Article
Sex pheromones in many insect species are important species-recognition signals that attract conspecifics and inhibit attraction between heterospecifics; therefore, sex pheromones have predominantly been considered to evolve due to interactions between species. Recent research, however, is uncovering roles for these signals in mate choice, and that...
Preprint
Full-text available
Sexual signals are important in speciation, but understanding their evolution is complex as these signals are often composed of multiple, genetically interdependent components. To understand how signals evolve, we thus need to consider selection responses in multiple components and account for the genetic correlations among components. One intrigui...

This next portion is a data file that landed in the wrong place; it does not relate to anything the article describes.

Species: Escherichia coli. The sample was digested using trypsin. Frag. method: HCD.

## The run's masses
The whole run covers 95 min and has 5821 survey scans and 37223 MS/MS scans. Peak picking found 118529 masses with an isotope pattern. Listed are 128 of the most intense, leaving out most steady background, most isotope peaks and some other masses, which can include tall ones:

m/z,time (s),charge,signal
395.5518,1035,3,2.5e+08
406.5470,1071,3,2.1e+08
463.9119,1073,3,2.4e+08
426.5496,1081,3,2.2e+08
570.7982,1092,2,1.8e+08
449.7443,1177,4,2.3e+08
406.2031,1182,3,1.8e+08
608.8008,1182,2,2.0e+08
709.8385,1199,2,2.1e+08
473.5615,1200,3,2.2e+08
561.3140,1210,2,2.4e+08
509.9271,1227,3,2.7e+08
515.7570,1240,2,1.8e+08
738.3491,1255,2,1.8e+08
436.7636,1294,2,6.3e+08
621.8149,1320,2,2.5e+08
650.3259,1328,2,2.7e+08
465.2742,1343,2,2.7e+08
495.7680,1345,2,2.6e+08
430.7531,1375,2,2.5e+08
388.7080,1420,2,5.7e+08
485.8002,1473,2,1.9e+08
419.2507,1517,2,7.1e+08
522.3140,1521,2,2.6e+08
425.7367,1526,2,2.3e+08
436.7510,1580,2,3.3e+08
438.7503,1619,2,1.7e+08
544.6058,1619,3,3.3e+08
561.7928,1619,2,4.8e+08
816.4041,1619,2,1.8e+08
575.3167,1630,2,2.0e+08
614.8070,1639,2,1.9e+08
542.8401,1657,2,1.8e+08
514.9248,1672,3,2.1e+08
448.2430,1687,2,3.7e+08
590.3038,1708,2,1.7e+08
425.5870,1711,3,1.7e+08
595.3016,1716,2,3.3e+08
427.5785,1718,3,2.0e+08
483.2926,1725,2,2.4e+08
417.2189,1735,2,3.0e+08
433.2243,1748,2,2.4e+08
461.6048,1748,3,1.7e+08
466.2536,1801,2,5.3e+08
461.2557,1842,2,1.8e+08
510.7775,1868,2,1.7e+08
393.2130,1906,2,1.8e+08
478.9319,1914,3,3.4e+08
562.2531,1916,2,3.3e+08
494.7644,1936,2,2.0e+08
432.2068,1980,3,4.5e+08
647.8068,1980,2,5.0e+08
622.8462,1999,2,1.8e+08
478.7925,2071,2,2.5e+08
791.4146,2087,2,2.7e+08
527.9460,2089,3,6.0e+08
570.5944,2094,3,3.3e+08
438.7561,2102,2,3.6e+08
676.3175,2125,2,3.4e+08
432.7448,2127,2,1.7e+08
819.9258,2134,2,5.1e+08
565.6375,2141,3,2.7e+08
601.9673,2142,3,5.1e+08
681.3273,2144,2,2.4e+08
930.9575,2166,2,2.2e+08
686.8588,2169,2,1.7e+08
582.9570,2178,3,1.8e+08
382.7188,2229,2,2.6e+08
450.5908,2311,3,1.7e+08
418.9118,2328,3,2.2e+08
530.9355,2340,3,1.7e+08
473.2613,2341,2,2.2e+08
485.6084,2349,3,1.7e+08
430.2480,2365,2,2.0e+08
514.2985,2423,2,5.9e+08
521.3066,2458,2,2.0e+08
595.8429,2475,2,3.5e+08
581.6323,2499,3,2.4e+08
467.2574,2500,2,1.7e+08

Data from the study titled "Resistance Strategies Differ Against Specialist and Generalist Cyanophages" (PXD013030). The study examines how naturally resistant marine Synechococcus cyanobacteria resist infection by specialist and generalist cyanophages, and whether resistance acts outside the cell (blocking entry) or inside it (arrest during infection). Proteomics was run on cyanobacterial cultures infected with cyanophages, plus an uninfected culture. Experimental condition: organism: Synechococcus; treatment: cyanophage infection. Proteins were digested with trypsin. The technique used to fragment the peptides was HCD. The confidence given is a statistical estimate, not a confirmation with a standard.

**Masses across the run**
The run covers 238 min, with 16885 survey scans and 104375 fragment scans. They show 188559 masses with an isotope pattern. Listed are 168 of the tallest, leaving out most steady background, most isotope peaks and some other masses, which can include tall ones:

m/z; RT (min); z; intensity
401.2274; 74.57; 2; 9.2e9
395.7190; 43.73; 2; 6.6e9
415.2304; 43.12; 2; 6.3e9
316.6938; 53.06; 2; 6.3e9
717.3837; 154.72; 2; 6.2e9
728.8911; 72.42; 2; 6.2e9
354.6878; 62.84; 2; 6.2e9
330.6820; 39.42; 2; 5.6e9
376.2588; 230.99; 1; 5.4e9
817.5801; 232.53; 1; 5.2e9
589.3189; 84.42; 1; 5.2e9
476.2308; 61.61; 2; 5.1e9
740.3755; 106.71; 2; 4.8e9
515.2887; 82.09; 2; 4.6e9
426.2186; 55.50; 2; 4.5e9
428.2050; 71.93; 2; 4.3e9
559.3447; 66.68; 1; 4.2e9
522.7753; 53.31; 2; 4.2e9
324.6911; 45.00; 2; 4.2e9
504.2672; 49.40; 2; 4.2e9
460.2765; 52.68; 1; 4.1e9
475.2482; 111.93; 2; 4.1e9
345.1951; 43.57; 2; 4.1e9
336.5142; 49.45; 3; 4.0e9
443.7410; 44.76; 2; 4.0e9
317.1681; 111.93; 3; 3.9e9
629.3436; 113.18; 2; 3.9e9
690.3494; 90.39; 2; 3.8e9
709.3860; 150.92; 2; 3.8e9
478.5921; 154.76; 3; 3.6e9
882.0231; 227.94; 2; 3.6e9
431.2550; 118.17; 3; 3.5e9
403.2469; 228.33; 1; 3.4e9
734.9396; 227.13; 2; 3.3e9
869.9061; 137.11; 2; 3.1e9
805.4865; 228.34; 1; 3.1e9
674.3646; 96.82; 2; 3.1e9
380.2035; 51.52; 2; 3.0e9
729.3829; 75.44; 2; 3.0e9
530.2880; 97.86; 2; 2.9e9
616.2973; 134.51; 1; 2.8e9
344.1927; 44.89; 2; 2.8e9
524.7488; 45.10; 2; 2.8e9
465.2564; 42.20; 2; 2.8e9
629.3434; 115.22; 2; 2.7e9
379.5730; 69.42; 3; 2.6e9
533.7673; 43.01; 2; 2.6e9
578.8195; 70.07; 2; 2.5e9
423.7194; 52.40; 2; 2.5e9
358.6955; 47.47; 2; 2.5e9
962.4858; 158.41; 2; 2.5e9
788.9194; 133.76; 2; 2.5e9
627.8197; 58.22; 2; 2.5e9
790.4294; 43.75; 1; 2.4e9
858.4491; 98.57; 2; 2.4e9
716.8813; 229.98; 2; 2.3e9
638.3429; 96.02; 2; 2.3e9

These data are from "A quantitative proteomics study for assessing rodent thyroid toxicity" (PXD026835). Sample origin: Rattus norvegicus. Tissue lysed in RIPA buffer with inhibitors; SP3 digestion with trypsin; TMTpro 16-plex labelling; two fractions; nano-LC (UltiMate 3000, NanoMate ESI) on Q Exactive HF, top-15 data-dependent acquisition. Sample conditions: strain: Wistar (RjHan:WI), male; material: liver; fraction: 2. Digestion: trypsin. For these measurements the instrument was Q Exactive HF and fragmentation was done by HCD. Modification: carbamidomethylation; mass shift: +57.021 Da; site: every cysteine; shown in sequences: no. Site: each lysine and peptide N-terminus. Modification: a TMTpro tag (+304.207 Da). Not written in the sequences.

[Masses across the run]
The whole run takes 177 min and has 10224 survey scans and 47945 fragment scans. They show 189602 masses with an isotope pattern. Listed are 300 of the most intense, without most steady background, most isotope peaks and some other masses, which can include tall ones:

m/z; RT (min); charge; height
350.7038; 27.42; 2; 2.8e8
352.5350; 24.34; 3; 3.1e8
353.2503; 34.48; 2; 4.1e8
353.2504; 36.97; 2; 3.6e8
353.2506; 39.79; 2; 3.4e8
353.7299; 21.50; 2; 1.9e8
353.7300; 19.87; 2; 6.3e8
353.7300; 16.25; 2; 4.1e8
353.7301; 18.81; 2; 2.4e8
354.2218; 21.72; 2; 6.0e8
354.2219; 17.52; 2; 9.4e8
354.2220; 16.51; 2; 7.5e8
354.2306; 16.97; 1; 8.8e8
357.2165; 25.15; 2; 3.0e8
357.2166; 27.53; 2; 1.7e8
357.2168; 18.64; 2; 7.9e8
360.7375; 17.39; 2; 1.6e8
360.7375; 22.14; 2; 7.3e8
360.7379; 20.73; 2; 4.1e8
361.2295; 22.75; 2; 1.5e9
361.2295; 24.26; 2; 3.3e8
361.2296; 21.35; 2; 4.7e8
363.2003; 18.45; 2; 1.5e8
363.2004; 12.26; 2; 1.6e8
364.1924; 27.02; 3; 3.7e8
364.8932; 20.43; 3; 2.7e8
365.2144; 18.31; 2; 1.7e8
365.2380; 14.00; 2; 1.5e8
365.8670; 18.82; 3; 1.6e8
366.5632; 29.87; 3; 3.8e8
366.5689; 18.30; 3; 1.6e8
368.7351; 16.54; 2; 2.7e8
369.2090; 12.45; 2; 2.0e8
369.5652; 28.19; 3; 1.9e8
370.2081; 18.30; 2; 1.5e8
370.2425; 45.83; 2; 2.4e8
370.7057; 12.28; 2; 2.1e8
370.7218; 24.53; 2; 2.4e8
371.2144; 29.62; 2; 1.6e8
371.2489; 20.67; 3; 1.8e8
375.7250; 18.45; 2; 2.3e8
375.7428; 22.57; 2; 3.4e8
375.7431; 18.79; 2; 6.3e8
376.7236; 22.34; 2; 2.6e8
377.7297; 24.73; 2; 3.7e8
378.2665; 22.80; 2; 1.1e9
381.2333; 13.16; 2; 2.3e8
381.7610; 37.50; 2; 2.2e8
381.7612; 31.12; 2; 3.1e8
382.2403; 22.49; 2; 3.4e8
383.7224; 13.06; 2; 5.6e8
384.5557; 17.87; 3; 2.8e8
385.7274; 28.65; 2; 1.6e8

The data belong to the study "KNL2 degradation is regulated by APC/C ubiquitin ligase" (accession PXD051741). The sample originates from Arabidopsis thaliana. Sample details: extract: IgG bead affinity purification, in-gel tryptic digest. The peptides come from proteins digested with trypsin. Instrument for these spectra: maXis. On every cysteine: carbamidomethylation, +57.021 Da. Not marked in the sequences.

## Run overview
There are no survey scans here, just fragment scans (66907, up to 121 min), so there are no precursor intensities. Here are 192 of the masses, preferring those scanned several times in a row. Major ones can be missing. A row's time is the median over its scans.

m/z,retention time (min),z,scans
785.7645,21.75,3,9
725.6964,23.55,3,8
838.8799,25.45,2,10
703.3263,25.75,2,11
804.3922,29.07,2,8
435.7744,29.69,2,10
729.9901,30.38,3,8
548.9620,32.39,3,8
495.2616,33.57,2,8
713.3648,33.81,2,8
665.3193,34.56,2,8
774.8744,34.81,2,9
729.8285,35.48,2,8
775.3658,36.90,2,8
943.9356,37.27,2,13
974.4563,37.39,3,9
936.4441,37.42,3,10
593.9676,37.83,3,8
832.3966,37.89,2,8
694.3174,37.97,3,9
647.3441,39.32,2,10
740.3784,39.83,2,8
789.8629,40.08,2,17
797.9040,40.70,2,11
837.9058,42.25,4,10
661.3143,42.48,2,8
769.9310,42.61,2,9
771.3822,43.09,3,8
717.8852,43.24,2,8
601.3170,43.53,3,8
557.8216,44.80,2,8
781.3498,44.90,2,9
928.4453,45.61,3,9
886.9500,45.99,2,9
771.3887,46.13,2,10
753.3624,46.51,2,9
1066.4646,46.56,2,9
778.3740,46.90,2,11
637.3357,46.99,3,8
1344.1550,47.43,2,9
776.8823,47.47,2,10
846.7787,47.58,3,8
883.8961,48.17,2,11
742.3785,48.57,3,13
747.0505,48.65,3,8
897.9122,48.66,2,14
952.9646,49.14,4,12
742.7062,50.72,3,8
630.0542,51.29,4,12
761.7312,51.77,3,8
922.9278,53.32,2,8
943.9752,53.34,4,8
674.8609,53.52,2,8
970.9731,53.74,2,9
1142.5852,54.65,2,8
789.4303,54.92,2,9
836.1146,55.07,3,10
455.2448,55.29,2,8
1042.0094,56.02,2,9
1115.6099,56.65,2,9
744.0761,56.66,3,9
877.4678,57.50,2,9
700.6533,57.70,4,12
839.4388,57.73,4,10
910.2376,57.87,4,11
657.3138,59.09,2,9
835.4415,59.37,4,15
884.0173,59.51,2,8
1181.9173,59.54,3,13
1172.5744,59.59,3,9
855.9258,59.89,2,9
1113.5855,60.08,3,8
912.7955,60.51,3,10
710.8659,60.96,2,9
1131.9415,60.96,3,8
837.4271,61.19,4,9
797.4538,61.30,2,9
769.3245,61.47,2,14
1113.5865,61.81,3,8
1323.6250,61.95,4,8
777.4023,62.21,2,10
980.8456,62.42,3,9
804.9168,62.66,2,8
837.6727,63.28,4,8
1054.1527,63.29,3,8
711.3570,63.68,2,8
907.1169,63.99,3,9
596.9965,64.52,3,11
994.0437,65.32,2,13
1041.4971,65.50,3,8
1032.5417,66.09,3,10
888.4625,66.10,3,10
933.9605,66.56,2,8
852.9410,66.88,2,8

Preprint
Full-text available
Background Under strong sexual selection, certain species evolve distinct intrasexual, alternative reproductive tactics (ARTs). In many cases, ARTs can be viewed as environmentally cued threshold traits, such that ARTs coexist if their relative fitness alternates over the environmental cue gradient. Surprisingly, the chemical ecology of ARTs has be...
Article
Sex pheromones in many insect species are important species-recognition signals that attract conspecifics and inhibit attraction between heterospecifics; therefore, sex pheromones have predominantly been considered to evolve due to interactions between species. Recent research, however, is uncovering roles for these signals in mate choice, and that...
Article
Full-text available
Despite the fact their coloration functions as an aposematic signal, and is thus expected to be under stabilizing selection, hibiscus harlequin bugs (Tectocoris diophthalmus) show an impressive level of variation in their iridescent coloration both within and between populations. To date the heritability of coloration in this species remains unknow...
Article
Full-text available